Get­ting into the swing of it

Chris­tine Lang­ford, PGA pro­fes­sional golfer at Thor­pe­ness Golf Club, of­fers her tips on get­ting started on the golf course

EADT Suffolk - - Golf - www.thor­pe­ness.co.uk

CAN ANY­ONE PLAY GOLF?

Yes, in the­ory play­ers of all ages, shapes and sizes can learn the game of golf and how to hit a golf ball.

WHAT’S THE BEST WAY TO LEARN?

Get­ting to grips with the ba­sics is im­por­tant and will pay div­i­dends, so go along to your lo­cal driv­ing range or golf club and have a chat with the pros in the pro shop. We are al­ways de­lighted to get new golfers and the game, in gen­eral, is cry­ing out for new blood, so peo­ple needn’t think that pri­vate golf clubs don’t wel­come be­gin­ners. I think some peo­ple are un­der the im­pres­sion that they can’t even visit a pri­vate club. Trust me, the pro shop at any club will open their arms to po­ten­tial new play­ers.

WHAT DO I NEED TO GET STARTED?

A pair of train­ers and a sense of hu­mour – the lat­ter be­ing the most im­por­tant. Golf is not a game that you can pick up in an hour or two. I al­ways say that the first 30 years are the tough­est, although I have been play­ing for nearly 50 and I still learn some­thing every time I play, or teach, some­one.

HOW CAN I IM­PROVE, ONCE I HAVE THE BA­SICS?

There’s a raft of in­for­ma­tion avail­able on YouTube, the in­ter­net, mag­a­zines and books, and, of course, un­so­licited ad­vice from your play­ing part­ners and loved ones. In my opin­ion, you can’t beat a half-hour les­son with a PGA pro­fes­sional. Treat your golf swing like your car – don’t wait for it to break down and stand on the hard shoul­der wait­ing for help. Have it reg­u­larly ser­viced and it will stand you in good stead!

WILL I EN­JOY IT? WHAT DO YOU EN­JOY ABOUT GOLF?

Golf is a game for life, it’s a so­cial game where you can chat to your play­ing part­ner in be­tween shots, golf cour­ses can be the most beau­ti­ful places to spend time. They are wildlife havens, set in some of the loveli­est spots in the coun­try. Wher­ever you go in the world, if you have your golf clubs you will never be lonely. I have met some of the most in­ter­est­ing and lovely peo­ple play­ing golf. There is no sport like it for the var­ied cross sec­tion of play­ers. It tran­scends all age groups, so­cial sta­tus and pro­fes­sions. The game it­self is one that you never com­pletely mas­ter. Each day can be dif­fer­ent. Like life, play­ing golf is of­ten about dam­age lim­i­ta­tion and mak­ing the best of what you have, so it’s char­ac­ter build­ing for young peo­ple and a chal­lenge for peo­ple who have mas­tered other sports.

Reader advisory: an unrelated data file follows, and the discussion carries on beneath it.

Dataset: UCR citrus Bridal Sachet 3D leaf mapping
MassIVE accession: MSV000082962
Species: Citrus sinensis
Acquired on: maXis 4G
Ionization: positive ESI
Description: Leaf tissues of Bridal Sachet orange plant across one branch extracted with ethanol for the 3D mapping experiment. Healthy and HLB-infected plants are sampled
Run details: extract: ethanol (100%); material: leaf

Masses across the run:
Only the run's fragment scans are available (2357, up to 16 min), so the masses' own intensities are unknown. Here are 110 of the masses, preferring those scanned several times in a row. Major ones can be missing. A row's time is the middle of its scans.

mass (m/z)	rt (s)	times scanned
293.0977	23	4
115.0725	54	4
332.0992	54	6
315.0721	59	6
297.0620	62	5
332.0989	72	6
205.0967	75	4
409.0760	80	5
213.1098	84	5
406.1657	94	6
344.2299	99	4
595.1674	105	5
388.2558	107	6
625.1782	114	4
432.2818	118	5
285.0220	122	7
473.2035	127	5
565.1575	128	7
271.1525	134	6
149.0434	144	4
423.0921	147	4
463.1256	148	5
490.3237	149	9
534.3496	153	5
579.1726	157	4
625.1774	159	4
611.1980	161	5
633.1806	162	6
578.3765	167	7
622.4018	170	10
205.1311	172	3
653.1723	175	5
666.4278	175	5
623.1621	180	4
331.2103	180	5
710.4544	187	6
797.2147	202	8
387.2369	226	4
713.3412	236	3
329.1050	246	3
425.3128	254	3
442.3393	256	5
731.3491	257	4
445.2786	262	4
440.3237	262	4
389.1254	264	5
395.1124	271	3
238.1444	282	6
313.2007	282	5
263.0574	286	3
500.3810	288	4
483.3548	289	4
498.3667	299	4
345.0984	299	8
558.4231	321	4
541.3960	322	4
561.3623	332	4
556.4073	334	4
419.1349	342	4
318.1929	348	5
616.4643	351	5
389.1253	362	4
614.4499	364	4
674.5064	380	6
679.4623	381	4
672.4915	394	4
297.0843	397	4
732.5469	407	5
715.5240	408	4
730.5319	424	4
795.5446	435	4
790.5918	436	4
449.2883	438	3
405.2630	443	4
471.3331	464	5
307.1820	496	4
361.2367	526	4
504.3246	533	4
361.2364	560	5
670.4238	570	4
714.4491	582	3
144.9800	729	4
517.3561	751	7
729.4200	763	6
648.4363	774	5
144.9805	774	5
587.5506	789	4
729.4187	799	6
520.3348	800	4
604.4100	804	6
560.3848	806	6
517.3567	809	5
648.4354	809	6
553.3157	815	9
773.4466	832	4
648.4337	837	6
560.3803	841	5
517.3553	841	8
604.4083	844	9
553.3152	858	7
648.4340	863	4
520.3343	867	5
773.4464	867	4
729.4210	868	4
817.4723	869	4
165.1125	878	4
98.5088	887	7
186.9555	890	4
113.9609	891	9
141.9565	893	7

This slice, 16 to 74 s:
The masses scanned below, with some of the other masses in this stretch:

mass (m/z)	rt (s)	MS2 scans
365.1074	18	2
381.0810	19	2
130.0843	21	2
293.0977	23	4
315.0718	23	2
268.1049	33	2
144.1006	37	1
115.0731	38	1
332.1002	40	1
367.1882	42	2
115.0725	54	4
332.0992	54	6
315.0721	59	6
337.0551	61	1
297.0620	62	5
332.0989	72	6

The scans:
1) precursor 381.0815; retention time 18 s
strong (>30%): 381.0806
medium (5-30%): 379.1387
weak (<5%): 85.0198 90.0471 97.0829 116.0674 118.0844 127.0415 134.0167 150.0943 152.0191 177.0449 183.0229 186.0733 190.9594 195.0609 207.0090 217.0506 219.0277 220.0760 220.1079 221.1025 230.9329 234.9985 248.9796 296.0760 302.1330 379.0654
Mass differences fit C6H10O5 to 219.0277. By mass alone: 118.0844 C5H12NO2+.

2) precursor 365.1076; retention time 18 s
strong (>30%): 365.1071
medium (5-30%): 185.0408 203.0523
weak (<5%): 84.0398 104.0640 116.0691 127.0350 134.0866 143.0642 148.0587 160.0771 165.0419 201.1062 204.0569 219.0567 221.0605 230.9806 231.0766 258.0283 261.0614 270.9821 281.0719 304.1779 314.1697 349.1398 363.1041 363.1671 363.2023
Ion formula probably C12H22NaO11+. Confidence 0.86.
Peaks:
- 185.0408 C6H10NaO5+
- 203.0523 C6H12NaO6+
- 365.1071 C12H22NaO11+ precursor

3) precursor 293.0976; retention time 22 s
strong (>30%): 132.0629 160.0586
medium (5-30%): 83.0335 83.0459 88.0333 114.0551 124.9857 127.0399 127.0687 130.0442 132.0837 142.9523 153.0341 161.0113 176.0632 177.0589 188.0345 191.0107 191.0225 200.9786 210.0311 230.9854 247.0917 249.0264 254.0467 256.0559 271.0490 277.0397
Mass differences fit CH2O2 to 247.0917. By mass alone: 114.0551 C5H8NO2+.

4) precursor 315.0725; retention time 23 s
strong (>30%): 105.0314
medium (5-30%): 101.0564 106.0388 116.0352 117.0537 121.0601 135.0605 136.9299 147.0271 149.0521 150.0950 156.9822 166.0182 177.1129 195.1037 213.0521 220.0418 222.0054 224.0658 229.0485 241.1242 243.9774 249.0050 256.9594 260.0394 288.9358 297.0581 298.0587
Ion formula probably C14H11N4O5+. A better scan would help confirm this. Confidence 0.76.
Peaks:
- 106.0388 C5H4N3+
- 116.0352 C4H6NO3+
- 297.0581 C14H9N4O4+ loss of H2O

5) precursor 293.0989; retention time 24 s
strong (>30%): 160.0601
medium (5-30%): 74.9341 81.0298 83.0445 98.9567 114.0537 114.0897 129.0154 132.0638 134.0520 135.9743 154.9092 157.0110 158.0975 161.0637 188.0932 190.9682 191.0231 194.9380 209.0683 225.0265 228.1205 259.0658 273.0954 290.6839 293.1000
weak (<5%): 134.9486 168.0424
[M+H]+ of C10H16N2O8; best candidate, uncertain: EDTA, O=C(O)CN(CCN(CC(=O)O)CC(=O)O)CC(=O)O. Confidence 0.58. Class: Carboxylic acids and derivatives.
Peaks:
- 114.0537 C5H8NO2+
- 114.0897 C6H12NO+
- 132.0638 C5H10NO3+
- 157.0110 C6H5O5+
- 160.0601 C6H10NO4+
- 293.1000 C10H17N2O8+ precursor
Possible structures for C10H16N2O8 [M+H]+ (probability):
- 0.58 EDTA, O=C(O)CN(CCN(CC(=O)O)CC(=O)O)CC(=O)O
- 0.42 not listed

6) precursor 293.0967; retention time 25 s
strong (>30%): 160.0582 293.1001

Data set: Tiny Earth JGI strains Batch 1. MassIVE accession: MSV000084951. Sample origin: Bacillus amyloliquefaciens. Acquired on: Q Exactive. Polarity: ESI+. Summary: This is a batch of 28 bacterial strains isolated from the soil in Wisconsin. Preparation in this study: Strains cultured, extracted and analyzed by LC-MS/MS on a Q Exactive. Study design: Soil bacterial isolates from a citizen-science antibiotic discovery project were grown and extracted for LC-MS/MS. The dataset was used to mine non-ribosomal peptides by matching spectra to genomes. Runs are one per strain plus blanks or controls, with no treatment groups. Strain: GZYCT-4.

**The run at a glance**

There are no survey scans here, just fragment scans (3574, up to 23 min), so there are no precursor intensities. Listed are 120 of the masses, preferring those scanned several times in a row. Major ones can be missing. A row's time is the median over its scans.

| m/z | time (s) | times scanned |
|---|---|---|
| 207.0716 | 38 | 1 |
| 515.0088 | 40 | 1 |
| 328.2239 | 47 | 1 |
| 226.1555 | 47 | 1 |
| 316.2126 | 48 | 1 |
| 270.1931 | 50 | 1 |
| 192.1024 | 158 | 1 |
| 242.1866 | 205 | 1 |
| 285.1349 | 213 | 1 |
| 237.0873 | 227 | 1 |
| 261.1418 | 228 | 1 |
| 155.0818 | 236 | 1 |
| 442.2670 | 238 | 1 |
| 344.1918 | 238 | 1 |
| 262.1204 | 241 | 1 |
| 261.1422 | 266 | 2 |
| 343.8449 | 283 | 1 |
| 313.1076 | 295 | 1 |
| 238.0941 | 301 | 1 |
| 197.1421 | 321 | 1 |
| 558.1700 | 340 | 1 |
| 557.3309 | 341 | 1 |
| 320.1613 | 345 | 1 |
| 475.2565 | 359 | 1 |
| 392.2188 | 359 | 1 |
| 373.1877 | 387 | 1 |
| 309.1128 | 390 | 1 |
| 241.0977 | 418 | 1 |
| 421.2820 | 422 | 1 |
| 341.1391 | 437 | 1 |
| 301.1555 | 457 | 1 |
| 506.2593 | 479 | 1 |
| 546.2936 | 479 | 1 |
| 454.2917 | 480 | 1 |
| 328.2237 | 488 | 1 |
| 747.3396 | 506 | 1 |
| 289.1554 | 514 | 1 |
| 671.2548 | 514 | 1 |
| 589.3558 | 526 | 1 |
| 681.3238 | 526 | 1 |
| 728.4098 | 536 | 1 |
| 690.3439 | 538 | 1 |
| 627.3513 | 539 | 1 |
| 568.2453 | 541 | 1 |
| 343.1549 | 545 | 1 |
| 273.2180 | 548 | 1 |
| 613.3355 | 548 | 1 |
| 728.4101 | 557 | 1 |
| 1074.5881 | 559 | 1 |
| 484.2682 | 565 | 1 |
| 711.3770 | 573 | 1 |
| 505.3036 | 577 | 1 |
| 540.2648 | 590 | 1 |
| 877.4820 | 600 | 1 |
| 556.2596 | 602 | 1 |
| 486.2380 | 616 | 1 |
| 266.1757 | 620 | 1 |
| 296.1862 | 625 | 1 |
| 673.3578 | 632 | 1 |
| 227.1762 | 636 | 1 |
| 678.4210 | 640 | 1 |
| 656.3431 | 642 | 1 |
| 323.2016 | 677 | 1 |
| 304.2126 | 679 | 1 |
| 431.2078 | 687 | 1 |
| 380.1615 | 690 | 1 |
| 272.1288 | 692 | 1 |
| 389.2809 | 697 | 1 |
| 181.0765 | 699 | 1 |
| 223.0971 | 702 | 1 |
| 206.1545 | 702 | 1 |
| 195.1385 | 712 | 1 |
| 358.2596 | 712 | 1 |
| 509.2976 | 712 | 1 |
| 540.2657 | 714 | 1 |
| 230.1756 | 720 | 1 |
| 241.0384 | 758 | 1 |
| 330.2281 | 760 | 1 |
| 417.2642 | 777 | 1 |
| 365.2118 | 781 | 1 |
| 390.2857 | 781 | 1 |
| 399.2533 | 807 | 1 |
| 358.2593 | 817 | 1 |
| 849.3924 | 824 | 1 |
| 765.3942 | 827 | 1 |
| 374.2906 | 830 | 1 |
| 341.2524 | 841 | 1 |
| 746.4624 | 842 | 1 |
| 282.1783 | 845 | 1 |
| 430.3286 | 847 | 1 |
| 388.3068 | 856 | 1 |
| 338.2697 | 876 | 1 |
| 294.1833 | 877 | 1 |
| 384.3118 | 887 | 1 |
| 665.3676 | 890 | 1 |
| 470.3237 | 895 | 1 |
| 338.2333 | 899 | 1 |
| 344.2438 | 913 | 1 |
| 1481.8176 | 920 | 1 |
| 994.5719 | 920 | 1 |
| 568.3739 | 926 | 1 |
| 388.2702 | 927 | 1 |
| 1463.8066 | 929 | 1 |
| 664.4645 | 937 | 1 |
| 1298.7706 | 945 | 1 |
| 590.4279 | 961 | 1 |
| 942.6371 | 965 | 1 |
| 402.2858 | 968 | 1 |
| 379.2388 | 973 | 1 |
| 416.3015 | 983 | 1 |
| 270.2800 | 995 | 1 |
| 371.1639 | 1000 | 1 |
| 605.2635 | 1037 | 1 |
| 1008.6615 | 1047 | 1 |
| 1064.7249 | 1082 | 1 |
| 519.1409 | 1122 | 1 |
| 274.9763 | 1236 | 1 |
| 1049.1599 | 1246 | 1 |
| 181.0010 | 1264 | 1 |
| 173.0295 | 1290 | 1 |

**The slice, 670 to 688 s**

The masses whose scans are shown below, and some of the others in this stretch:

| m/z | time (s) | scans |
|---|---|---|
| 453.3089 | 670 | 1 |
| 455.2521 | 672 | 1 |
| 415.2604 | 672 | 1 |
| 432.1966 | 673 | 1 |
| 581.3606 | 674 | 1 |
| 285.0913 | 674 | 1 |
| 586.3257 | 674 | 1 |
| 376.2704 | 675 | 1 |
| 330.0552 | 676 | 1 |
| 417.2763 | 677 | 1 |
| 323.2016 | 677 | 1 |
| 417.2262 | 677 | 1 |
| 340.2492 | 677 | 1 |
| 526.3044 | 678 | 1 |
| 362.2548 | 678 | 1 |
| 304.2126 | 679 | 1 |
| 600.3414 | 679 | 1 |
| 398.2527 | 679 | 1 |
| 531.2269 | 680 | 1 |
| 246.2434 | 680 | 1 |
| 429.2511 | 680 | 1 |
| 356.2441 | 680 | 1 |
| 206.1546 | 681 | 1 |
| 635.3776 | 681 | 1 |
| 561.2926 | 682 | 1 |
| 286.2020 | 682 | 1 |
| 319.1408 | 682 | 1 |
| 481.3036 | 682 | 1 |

WHAT MADE YOU TURN PRO?

I was study­ing phys­io­ther­apy at St Mary’s in Padding­ton and was ap­proached by a guy who was try­ing to start a pro­fes­sional golf tour for women in the UK. When it even­tu­ally fell through, he of­fered to send three of us to the US to play on the tour over there. So I ran away to join the cir­cus and spent the first few years of my ca­reer play­ing golf on the US LPGA Tour, be­fore re­turn­ing home to help found the Ladies Euro­pean Tour.

WHAT’S THE WORLD OF WOMEN’S GOLF LIKE?

I loved play­ing for my liv­ing. It’s a real priv­i­lege to be able to make a liv­ing play­ing a sport that you love, trav­el­ling the world with your clubs and hav­ing fun with your golf­ing mates. I have been a club pro for longer than I was a play­ing pro now. I never thought that I would coach. When you play you think your ca­reer will last for­ever, but then the younger play­ers come along. They hit the ball fur­ther and putt bet­ter, and in my case, I re­alised that it was time to get a day job.

I have been very lucky to work in golf all my life. When I stopped play­ing tour­na­ment golf at the end of the 80s jobs at clubs for women pros were al­most un­heard of. I ap­plied for a job near Bris­tol and amaz­ingly was ap­pointed head pro­fes­sional, although I don’t think the (900) male mem­bers could quite be­lieve it.

Since then I have re­ally en­joyed my role as a coach. I still travel quite a lot, host­ing events and golf schools in Ber­muda and Europe, but I am never hap­pier than when I drive back from the air­port and see the ‘wel­come to Suf­folk’ sign.

I am very hon­oured to be the head pro­fes­sional at Thor­pe­ness. There still aren’t that many women head pro­fes­sion­als at clubs. It will cer­tainly be my last job be­fore I re­tire, but I am not ready to hang up my clubs just yet.

Chris­tine Lang­ford (left), golf pro at Thor­pe­ness Golf and Coun­try Club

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